The Tumbuka ethnic group in Rumphi on Saturday celebrated their annual cultural event, Gonapamuhanya, amid appeals to chiefs in the district to understand the concept of federalism before taking a position.
Speaking at the event in reference to a biblical story where the Jews chose Barnabas in place of Jesus to be freed from crucifixion, Speaker of the National Assembly Richard Msowoya, who was guest of honour, called on chiefs to understand “things” before making decisions.
He said: “When people don’t understand things they tend to make wrong decisions. Even the Jews in the Bible chose Barnabas instead of Jesus.
“But if they had known that Jesus is the truth and life, they would not have made that decision. Understand first. Do research. If you don’t understand, ask, even if it means asking your children.”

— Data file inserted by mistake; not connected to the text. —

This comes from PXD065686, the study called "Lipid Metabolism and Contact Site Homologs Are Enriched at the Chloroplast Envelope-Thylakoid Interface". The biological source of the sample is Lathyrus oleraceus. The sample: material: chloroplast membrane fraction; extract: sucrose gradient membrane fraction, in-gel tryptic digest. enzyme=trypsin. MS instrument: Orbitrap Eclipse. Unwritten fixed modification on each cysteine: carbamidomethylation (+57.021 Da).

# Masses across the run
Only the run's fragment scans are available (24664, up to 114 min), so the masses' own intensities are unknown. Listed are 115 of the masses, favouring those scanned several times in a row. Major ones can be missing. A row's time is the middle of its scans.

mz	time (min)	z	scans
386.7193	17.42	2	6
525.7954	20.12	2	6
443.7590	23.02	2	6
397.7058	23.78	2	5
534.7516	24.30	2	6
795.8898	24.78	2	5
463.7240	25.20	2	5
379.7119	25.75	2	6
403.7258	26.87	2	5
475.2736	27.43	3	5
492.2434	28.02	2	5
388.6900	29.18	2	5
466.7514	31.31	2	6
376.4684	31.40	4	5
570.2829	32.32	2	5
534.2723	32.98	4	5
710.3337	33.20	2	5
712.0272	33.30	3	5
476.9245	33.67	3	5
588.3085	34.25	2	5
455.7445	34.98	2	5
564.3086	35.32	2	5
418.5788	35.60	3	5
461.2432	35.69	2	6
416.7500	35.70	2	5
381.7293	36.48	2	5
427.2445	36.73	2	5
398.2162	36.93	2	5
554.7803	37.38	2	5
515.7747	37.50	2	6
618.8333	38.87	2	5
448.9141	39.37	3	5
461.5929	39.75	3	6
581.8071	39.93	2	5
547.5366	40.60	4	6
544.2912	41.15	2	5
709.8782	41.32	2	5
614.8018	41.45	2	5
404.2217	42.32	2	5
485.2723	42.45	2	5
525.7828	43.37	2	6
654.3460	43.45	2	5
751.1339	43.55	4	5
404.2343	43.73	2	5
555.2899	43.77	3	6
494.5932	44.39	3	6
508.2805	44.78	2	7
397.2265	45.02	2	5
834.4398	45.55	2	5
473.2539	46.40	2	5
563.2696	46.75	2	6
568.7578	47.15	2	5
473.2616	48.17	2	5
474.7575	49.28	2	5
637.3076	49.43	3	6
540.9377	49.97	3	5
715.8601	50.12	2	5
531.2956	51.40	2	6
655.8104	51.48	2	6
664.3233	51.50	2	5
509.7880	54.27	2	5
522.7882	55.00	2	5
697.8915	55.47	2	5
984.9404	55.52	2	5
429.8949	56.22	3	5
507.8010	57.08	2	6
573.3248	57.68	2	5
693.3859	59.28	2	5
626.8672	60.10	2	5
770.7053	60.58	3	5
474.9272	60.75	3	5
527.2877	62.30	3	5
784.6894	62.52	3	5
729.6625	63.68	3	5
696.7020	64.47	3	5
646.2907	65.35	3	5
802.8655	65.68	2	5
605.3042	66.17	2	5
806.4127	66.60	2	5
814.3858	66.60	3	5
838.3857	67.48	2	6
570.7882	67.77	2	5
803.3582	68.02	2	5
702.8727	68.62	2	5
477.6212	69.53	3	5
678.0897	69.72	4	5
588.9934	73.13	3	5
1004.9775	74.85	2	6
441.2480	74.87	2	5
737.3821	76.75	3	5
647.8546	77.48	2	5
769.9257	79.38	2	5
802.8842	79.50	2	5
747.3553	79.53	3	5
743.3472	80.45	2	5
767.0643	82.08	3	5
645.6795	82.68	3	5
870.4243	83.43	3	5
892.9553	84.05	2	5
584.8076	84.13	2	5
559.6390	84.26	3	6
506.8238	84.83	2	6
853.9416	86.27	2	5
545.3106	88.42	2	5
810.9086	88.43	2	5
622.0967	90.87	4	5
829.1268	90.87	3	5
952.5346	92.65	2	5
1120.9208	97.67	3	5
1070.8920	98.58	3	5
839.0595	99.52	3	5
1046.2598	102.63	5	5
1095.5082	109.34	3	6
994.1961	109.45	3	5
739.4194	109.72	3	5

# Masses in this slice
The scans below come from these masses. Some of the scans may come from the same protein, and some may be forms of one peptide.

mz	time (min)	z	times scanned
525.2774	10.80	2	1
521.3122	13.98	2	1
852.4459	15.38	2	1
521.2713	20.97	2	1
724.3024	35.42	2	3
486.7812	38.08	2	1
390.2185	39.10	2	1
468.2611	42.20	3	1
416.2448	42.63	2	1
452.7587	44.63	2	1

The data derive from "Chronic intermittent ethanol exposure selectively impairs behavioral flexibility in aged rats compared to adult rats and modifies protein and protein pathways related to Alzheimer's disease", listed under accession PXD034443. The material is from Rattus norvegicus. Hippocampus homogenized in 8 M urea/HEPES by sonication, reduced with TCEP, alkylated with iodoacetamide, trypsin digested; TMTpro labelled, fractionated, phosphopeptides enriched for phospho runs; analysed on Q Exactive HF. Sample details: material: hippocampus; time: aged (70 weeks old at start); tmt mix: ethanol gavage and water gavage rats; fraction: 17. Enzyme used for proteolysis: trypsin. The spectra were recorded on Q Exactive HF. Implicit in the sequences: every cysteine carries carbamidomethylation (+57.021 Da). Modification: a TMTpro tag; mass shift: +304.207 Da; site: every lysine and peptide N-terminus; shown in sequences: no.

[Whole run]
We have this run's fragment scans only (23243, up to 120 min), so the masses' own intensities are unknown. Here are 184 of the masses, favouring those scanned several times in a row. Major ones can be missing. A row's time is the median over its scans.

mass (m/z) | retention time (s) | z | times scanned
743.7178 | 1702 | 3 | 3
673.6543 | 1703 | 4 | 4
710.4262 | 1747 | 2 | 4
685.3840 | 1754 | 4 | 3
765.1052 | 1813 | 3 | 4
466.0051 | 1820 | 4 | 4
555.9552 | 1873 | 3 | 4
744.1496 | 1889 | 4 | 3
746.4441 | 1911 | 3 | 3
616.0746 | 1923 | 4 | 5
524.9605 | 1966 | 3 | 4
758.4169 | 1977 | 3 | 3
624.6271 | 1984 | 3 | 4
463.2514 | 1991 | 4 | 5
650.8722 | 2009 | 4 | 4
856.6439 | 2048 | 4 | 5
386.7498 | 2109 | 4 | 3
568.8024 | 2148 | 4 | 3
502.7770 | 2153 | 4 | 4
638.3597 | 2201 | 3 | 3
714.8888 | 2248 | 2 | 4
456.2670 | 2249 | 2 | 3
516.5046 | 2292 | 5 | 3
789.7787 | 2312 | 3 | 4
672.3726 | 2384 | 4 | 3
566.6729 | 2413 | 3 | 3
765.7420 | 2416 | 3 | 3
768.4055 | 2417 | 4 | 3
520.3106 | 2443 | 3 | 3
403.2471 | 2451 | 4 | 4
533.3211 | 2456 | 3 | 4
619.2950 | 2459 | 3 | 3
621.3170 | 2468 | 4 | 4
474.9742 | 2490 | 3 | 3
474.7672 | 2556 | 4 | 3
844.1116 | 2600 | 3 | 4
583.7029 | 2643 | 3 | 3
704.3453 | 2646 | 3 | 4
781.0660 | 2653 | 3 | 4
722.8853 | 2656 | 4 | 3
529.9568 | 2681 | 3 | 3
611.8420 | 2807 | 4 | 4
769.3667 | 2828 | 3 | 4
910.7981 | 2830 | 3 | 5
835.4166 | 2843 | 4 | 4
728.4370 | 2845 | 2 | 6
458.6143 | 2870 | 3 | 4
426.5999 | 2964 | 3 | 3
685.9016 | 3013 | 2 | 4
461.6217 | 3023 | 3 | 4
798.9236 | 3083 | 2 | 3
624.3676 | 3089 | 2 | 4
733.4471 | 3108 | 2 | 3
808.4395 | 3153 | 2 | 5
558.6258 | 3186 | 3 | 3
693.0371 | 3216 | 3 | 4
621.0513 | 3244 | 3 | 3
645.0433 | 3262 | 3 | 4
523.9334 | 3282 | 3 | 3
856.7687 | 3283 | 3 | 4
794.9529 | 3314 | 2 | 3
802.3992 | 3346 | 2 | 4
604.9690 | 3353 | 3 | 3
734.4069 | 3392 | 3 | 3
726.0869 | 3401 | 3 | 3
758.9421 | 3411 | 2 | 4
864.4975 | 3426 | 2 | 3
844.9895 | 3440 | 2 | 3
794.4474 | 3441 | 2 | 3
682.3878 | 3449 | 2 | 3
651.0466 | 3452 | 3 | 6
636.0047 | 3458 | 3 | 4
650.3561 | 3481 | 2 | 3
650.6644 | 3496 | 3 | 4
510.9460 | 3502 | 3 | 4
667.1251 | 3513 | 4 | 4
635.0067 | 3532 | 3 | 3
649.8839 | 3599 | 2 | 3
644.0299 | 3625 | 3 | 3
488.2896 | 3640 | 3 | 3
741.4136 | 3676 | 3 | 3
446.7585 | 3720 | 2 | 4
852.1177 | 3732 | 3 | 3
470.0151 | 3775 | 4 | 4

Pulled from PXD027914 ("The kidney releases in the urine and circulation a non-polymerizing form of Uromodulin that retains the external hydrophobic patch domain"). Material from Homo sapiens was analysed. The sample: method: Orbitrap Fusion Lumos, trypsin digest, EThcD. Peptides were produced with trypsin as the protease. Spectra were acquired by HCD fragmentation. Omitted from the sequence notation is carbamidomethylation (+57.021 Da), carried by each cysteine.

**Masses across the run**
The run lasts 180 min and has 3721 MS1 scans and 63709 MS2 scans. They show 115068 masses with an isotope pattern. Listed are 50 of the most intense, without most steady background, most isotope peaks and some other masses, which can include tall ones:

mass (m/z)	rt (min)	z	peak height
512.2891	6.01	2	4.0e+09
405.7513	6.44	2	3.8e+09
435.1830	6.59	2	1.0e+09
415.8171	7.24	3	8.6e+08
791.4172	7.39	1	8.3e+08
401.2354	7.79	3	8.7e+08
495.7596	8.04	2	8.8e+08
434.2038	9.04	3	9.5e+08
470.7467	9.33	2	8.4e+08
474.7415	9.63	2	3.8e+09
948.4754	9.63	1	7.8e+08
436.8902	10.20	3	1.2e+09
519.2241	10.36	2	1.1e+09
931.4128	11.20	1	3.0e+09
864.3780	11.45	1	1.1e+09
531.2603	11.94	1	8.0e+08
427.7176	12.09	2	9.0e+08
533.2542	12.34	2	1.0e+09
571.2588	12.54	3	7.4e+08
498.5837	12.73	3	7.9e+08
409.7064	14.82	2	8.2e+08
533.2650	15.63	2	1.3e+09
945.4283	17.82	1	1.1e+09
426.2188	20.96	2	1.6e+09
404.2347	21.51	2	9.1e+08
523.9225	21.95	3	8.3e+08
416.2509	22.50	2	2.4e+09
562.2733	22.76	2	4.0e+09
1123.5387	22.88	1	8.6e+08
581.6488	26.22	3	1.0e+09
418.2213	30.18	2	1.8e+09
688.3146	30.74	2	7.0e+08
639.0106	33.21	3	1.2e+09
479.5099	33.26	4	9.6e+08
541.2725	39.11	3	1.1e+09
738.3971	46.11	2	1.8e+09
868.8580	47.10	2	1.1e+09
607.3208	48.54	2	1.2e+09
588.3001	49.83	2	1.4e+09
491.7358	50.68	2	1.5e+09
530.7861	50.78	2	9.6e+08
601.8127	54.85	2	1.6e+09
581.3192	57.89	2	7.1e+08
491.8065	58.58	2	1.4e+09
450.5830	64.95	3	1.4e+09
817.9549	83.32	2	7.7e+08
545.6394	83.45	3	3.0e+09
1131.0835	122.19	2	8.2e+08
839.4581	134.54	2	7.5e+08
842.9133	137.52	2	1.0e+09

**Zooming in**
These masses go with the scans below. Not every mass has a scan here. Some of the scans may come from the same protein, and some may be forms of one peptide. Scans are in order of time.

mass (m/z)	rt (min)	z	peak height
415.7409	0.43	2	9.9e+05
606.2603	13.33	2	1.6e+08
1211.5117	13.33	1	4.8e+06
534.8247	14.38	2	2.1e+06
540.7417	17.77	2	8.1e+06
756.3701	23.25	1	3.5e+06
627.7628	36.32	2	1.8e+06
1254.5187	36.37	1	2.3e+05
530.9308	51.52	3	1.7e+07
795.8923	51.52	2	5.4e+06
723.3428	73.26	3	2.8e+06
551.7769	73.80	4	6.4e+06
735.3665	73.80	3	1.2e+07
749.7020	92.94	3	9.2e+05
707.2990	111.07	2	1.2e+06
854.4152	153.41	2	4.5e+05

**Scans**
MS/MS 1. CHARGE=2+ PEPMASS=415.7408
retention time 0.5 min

Recently, presidential adviser on national unity and parliamentary affairs Symon Vuwa-Kaunda engaged chiefs in the Northern Region to give their stand on calls to have a federal system of government.
Paramount Chief Chikulamayembe was one of the chiefs who spoke against such calls, saying he would not allow “some people to divide this country.”
Vuwa Kaunda, speaking on behalf of the President at the celebrations, called for unity, peace and security for socio-economic development.
“We need to be united as one country. If one says ‘let’s unite, forgive each other and be one person,’ is such a person bad? But if one says ‘let’s fight,’ is such a person good? Let’s all move in unity because that’s when we can develop,” he said.
During Gonapamuhanya, the Tumbuka commemorate the first Chikulamayembe named Gonapamuhanya who settled at Bolero in Rumphi where the Chikulamayembe chieftaincy is today.